We headed to class and began opening the posters and going through the signs with the Primary 1, 2 and 3 teachers. Suddenly this trip wasn’t long enough. I was asked to do a teacher training with the staff on Tuesday, but we leave Monday. Another teacher asked if I would come speak to the parents at the PTA meeting in May. Of course, I started to wonder if maybe I could. (Dear Rachel, please remember to save your health and sanity first and foremost, yes, even BEFORE saving the deaf children of the world!) But let me tell you, we moved mountains today, mountains!

We opened up the posters with four eager teachers and I realized that I only had three sets. It was decided by an administrator that the sets would go to the three youngest classrooms and that teacher number four, would have to borrow from the other classrooms if she wanted to use them. This teacher was clearly deflated, quietly stating “my class needs this.” Her class is the class that Pablo and Carissa asked me to help with on the first day. It’s the class where Ellie and Ronai have been working one-on-one with the students. Leah has been in there 90% of the time as well. Remember the older kids that are year one? Turns out that is the Special Education class and this is the class that would have to borrow the new materials.

We were told that one of the boys had been thrown against a wall when his parents found out that he was deaf. They said, “His parents did not handle it well.” We were told that his grandparents are paying for him to attend school. He now has cognitive delays and walks with a limp. Excuse me while I weep. Sure, I mourned Leah’s deafness when it was discovered. I cried myself sick. I believed that her dreams (aka MY dreams for her future) had been ripped out from under us. I am by NO means a perfect parent, just ask my kids, but I don’t believe that I ever equated the fact that my child was missing one of her five senses with “futureless” or “worthless” or anything more than what that really is— deaf. A child who cannot hear is simply a child who cannot hear. The only drama and meaning around it is the drama and meaning that WE ADD to it. The drama and upset are not inherently there. How do I know this? Well, there are some people who rejoice upon discovering that their child is deaf. Leah has said that she hopes to have a deaf child herself. Deaf children are adopted from all over the globe and it’s my opinion that adopted children are the only ones who can know, without a shadow of a doubt, that they are wanted.

Deaf equals nothing other than deaf. So much more is added so often. And so, a child who is now cognitively impaired is relegated to a Special Ed. class in a third world country where Special Ed. is deemed the lowest priority when new and helpful communication tools are available. Whose heart it is big enough to hold all of that? That pain. That loss. What this boy’s family had before is what I have right now; Leah is a brilliant and beautiful gift, not only to me and to Aaron, but also to the world.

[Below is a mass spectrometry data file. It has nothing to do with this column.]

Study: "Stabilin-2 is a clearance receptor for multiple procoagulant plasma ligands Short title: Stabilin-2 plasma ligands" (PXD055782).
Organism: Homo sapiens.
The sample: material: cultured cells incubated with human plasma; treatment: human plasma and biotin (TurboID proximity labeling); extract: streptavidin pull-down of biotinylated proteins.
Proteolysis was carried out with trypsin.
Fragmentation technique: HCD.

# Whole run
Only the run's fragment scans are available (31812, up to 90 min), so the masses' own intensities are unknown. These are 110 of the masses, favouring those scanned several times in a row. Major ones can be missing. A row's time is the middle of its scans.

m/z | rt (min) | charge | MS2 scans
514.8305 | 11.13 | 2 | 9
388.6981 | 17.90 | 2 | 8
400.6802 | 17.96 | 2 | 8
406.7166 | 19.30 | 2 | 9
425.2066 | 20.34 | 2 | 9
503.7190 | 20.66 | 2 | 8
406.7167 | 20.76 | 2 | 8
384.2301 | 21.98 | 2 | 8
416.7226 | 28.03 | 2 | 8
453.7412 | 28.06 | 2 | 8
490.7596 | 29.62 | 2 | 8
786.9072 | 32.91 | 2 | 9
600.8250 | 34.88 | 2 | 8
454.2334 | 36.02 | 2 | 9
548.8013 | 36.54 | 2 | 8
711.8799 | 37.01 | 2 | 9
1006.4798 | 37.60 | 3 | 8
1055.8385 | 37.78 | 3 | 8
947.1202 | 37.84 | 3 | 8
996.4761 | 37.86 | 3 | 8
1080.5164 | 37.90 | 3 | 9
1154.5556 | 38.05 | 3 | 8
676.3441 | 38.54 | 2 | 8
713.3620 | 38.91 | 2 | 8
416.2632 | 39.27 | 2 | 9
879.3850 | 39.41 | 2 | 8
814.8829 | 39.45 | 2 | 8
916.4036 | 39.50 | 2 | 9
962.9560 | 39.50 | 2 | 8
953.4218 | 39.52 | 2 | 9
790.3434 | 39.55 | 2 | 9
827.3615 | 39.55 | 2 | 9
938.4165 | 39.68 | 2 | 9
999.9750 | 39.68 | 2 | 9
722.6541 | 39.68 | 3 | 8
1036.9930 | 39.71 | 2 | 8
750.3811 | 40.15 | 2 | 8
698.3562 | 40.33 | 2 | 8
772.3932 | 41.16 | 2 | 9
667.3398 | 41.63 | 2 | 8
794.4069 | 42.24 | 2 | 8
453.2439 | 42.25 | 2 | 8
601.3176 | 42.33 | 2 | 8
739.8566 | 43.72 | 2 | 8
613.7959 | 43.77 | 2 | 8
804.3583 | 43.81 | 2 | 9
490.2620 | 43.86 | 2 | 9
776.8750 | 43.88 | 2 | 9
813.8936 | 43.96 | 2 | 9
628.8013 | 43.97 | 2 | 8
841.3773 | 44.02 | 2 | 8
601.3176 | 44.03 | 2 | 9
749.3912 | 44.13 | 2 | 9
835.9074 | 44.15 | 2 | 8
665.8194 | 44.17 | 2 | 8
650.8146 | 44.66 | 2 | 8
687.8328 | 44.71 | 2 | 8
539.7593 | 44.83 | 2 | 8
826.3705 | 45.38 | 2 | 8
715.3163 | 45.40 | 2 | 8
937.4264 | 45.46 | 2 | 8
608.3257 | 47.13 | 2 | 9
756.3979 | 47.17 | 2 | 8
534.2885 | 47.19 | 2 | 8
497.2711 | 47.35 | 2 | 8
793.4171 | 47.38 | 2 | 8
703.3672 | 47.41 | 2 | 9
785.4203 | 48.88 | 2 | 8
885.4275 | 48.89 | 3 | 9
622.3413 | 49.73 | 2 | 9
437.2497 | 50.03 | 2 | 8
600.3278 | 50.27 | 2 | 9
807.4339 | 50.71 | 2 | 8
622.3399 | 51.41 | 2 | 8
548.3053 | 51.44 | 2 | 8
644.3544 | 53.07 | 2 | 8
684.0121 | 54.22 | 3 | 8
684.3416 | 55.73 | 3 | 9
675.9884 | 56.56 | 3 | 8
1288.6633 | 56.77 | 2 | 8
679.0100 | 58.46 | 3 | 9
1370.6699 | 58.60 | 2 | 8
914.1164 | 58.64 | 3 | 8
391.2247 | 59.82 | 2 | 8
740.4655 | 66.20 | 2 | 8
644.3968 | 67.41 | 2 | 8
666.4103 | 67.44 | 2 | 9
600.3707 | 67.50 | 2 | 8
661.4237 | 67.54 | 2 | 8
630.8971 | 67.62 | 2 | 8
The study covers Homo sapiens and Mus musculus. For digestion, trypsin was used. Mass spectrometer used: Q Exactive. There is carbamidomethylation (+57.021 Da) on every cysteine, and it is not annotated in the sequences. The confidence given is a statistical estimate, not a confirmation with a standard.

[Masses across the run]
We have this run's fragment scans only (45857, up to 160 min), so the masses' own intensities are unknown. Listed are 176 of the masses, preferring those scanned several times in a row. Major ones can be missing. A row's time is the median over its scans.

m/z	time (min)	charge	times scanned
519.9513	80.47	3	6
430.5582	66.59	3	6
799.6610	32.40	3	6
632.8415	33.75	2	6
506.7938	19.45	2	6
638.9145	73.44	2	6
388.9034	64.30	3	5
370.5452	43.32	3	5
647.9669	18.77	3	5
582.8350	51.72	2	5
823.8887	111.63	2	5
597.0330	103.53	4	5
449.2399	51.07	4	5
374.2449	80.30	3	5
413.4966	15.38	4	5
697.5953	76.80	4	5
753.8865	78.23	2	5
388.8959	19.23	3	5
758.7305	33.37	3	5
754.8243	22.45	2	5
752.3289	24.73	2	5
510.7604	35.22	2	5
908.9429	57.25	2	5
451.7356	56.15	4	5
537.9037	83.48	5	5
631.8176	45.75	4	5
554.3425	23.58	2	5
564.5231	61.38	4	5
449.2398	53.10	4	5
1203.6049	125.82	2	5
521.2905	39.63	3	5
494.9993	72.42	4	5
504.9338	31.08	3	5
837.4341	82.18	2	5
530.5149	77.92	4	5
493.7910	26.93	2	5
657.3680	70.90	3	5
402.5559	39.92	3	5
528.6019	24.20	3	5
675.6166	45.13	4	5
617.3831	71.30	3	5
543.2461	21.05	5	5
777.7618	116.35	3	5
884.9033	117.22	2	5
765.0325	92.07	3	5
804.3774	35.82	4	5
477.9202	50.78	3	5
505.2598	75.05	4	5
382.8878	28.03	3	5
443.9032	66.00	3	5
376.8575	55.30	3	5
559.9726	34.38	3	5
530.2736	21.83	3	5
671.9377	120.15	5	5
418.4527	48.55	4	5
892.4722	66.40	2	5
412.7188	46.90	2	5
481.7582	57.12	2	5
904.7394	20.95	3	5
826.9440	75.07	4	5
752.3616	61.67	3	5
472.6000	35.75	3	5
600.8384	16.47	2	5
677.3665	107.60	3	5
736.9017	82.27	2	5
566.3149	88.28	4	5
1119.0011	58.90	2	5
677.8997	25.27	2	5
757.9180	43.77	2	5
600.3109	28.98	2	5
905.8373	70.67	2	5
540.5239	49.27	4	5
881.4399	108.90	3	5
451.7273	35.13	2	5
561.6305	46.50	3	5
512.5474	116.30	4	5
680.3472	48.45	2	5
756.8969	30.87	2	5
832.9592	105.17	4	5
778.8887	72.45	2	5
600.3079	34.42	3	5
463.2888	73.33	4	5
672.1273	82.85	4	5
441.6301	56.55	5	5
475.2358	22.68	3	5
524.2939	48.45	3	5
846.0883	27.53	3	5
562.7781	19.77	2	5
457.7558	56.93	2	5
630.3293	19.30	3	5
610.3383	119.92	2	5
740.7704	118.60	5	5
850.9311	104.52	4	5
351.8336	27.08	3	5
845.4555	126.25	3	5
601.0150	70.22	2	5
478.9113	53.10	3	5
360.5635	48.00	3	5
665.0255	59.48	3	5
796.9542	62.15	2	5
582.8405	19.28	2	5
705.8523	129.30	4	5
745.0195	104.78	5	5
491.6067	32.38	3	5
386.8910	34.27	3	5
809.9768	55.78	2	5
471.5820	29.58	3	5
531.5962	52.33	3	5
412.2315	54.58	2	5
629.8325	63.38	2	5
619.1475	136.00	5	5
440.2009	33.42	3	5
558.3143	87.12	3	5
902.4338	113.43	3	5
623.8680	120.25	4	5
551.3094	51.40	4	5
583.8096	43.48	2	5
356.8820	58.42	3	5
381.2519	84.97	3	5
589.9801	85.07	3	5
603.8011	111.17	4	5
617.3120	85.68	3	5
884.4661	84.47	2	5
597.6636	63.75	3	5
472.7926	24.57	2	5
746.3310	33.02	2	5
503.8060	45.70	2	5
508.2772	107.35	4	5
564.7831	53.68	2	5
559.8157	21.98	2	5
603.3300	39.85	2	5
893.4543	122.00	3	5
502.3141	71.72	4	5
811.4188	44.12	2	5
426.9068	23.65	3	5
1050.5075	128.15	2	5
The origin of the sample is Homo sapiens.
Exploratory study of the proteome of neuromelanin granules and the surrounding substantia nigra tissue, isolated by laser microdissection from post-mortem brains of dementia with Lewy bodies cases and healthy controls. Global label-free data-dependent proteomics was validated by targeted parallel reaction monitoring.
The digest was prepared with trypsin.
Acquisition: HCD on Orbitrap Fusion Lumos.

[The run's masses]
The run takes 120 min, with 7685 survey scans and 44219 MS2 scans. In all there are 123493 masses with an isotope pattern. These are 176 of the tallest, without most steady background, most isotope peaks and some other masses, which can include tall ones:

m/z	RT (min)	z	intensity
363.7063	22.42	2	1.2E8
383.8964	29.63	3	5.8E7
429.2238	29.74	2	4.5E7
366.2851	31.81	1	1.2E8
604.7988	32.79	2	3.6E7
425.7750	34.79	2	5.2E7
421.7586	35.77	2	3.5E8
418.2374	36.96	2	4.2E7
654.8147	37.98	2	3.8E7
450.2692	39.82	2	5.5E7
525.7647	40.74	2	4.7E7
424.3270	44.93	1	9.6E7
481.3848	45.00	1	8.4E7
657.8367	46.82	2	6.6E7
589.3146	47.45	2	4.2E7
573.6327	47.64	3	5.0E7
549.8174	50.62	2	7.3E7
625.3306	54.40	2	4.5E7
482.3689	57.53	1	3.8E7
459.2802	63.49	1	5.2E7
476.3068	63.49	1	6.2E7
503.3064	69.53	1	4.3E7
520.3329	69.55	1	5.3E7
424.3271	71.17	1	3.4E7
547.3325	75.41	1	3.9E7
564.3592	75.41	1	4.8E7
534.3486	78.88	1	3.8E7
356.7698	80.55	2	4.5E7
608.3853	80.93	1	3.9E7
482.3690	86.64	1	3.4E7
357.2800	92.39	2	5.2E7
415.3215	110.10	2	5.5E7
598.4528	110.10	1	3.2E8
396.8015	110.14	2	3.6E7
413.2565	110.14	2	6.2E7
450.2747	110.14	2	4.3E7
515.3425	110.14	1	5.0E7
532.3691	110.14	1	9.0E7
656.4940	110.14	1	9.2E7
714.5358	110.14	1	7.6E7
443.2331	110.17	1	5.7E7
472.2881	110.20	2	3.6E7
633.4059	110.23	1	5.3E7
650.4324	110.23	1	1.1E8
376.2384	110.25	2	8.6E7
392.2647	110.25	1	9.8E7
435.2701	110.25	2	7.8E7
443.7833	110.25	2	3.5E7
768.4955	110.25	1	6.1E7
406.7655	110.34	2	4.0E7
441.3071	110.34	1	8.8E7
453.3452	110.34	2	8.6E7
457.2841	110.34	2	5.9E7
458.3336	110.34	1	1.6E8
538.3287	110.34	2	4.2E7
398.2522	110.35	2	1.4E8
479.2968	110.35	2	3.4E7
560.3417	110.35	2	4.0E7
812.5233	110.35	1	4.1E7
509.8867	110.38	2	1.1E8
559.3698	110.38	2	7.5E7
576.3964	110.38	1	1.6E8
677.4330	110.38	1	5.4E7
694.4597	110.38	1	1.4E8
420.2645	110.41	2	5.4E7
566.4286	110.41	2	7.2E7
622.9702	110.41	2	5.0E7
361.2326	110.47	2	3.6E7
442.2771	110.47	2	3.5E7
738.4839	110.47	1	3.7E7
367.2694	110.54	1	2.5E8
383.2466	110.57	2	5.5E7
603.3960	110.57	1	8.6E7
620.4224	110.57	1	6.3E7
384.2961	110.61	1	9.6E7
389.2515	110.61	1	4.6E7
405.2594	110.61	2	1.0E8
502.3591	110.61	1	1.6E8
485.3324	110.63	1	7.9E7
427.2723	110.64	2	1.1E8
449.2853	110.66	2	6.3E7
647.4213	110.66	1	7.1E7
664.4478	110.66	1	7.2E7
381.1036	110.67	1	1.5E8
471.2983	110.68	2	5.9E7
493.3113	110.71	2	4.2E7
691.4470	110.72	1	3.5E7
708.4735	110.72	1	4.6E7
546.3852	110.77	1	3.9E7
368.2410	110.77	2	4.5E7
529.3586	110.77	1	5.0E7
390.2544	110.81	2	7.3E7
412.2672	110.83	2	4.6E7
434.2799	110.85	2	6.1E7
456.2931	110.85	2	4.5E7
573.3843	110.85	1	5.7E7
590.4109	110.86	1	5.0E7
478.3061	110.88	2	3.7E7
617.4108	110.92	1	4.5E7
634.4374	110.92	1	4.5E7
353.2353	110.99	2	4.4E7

Today I can’t, I just can’t keep writing. I want to pretend that these things don’t happen.

This entry was posted in Going To Ghana and tagged , , , by Rachel Coleman. Bookmark the permalink.

About Rachel Coleman

The opinions and late night musings published on this blog are Rachel de Azevedo Coleman's alone, and are not ever intended to represent the opinions and sentiments of any organization or product that Rachel is, was, or will be associated with. Rachel Coleman is the creator and Emmy-nominated host of Signing Time!, the children's American Sign Language vocabulary building series. She is also the creator and host of Baby Signing Time, Rachel & the TreeSchoolers, and Rachel & Me. Rachel now serves as the Executive Director of the American Society for Deaf Children, a 501c3 nonprofit established in 1967 by parents of deaf children. ASDC is the American Sign Language organization for families who are raising deaf children. www.deafchildren.org Motivated by her child, Leah's deafness, Rachel has spent the last 18 years creating ASL products to help bridge the communication barrier between hearing and signing communities. In 2006 Rachel founded the Signing Time Foundation, a 501c3 non-profit dedicated to putting communication in the hands of all children of all abilities. In 2014, the Signing Time Foundation launched a 50-Lesson online ASL curriculum called "Sign It: ASL Made Easy" that is available free-of-charge to families with deaf or hard of hearing children ages 36 months and under. Apply at www.mydeafchild.org. For those who do not qualify to receive Sign It ASL for free, they can find it for purchase at very reasonable rates on www.SignItASL.com. Rachel and her husband, Aaron, live in Salt Lake City Utah. They are parents to Leah who was born profoundly deaf, and is now a senior in college at NTID/RIT in Rochester, NY. They are also parents to Lucy who has spina bifida and cerebral palsy, and recently graduated high school. In 2010 the Colemans were joyfully reunited with Rachel's daughter Laura. Rachel is proud to be Laura's birth mom. Laura was placed for adoption as an infant in 1992 when Rachel was 17 years-old.